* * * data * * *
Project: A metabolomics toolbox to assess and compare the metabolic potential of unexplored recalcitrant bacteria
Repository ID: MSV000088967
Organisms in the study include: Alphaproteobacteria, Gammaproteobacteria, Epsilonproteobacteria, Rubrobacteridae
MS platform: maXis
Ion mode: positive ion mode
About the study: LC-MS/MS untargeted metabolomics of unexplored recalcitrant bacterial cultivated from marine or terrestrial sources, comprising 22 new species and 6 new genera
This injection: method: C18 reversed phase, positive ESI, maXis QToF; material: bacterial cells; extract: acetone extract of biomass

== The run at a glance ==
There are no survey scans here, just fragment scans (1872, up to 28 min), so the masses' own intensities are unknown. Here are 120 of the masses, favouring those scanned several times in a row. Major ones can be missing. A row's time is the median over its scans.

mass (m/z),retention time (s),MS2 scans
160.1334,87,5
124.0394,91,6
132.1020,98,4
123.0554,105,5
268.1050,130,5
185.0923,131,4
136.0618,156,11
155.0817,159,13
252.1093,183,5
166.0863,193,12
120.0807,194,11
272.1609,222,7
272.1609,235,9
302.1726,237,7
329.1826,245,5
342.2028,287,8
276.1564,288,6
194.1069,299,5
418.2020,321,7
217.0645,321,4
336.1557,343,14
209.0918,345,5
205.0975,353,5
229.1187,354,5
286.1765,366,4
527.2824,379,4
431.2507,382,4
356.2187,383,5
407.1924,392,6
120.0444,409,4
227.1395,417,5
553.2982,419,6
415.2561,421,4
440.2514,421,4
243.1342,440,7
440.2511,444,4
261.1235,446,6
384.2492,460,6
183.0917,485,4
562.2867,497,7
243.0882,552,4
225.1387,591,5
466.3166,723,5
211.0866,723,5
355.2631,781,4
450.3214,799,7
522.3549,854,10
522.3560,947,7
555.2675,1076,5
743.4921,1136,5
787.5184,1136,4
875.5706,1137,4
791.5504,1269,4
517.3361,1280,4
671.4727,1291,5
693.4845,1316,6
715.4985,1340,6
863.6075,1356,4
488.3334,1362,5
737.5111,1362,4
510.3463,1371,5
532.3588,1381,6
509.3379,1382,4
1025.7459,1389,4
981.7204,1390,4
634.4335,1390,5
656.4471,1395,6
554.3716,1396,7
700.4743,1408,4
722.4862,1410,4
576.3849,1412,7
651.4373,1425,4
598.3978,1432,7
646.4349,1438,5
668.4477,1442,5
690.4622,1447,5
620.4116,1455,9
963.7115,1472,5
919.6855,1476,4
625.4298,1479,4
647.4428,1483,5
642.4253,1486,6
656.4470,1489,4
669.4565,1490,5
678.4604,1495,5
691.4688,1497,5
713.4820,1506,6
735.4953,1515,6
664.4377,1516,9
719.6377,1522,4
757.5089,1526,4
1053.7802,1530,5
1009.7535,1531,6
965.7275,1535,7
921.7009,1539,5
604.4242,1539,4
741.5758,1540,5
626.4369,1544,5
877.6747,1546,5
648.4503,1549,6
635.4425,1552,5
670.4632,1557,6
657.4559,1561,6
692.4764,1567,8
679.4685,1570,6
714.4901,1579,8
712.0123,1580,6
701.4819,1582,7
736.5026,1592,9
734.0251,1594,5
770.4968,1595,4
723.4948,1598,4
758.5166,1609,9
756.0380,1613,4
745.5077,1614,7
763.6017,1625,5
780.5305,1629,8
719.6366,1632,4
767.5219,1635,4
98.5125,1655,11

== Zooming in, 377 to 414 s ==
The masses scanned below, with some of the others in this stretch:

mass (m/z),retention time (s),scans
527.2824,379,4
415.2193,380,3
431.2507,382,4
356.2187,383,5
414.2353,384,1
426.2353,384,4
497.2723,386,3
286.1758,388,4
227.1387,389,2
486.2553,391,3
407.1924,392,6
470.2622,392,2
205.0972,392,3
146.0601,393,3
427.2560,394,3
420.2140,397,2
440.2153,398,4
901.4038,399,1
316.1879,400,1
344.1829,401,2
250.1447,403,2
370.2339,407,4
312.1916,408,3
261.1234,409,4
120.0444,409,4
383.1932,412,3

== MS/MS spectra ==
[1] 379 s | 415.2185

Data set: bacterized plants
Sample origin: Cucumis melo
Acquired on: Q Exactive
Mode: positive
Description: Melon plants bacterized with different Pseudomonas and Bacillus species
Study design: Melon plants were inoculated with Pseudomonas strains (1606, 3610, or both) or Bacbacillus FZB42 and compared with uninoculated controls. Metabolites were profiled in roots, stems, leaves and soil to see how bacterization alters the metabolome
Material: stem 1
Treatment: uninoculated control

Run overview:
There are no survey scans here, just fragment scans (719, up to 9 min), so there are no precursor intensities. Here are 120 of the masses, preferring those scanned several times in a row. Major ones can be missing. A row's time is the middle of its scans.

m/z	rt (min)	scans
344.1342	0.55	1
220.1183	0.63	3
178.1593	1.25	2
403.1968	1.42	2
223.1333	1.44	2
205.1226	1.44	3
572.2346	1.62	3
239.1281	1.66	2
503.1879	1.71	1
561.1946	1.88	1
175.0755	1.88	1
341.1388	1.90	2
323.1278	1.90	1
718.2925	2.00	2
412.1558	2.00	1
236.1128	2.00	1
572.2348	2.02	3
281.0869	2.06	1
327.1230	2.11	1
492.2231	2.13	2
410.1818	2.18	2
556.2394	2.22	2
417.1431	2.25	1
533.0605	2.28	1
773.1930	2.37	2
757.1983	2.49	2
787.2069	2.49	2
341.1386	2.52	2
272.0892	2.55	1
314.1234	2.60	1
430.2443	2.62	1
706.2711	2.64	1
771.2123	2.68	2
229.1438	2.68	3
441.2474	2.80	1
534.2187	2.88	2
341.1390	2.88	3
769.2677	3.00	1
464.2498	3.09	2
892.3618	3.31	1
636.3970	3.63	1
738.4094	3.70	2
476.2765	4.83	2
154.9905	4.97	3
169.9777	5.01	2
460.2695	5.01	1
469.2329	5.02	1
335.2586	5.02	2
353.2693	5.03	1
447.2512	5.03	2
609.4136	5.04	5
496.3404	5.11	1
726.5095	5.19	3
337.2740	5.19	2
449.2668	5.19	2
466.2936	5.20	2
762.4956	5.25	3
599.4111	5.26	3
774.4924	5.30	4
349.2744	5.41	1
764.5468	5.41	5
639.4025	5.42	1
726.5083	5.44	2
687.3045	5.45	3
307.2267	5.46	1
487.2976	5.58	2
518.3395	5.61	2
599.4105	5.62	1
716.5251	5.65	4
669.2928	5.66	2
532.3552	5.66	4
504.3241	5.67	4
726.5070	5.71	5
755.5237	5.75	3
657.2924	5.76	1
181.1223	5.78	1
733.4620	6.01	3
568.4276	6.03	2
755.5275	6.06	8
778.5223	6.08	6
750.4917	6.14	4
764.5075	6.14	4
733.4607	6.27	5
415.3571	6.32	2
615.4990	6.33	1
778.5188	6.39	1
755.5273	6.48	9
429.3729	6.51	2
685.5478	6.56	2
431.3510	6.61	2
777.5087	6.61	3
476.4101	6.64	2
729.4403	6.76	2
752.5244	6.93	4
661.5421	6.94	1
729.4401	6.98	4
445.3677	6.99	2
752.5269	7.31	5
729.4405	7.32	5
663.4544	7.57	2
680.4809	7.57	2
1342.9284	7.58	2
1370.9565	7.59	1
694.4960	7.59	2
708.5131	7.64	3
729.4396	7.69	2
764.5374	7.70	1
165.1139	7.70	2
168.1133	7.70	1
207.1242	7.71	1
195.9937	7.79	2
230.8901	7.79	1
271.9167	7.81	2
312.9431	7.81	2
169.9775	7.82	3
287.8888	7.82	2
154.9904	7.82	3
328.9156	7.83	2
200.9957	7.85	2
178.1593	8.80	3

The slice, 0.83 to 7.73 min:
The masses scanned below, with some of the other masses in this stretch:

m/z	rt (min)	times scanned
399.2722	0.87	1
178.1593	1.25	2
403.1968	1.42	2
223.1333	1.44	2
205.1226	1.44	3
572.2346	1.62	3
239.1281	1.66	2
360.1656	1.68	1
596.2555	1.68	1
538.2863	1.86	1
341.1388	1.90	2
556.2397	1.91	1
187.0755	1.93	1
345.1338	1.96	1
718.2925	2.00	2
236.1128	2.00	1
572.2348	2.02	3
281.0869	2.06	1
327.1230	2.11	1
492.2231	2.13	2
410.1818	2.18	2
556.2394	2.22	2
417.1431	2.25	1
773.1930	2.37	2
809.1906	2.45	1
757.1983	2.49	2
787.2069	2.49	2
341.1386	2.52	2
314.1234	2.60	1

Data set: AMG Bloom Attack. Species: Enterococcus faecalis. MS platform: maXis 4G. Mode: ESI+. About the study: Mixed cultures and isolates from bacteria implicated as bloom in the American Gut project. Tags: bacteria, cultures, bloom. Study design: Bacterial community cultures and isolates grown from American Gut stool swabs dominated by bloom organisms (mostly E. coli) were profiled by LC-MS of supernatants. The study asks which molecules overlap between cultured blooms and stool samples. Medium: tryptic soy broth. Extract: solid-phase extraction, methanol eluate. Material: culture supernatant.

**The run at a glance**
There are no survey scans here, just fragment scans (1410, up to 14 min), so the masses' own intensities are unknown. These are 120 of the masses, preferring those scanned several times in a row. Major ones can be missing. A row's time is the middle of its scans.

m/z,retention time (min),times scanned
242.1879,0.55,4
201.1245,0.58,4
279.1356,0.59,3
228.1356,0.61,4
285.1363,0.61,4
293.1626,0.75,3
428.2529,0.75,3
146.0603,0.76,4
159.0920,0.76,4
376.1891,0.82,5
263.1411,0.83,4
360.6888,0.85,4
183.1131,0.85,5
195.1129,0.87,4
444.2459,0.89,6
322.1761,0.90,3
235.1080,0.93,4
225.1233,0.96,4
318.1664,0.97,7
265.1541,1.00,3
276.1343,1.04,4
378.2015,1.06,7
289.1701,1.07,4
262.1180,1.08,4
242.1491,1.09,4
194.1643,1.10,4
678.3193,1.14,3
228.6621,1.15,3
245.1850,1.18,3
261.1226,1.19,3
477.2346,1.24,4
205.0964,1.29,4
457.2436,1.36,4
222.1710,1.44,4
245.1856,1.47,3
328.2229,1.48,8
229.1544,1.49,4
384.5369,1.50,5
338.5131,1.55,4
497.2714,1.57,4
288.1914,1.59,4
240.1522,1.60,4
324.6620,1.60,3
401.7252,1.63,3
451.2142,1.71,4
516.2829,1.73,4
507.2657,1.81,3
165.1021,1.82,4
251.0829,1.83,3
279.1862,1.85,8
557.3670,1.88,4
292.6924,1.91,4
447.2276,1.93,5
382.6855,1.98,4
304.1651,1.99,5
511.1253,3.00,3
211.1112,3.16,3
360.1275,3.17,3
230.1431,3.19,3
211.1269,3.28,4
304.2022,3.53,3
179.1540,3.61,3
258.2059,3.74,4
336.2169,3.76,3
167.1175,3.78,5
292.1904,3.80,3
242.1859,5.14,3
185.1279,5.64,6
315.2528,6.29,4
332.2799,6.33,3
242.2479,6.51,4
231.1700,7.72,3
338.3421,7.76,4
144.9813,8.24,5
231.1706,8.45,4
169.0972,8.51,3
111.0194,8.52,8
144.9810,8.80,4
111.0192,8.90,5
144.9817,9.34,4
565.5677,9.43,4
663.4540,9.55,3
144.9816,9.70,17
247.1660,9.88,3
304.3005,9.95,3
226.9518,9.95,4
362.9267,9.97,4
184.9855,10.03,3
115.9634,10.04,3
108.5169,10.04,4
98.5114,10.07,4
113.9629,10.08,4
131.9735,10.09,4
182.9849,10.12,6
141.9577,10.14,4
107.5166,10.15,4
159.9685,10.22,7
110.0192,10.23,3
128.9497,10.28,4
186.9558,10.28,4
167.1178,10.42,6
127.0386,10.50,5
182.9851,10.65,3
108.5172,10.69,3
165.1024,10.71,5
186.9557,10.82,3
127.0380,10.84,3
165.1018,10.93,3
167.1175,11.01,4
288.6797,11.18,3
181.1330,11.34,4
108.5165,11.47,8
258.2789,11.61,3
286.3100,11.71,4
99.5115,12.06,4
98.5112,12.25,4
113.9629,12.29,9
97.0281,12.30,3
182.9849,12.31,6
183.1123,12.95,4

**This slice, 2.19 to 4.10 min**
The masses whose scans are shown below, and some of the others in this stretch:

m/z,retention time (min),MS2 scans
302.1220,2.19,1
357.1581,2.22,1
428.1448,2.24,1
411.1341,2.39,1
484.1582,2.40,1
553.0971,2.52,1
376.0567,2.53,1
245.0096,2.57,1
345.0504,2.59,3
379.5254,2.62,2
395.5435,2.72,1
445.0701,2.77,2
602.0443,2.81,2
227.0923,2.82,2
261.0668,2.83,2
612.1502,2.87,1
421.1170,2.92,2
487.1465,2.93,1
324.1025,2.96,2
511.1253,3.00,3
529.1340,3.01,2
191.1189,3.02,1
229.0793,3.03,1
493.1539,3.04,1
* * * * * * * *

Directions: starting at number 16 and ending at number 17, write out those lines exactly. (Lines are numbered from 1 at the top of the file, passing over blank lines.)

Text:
185.0923,131,4
136.0618,156,11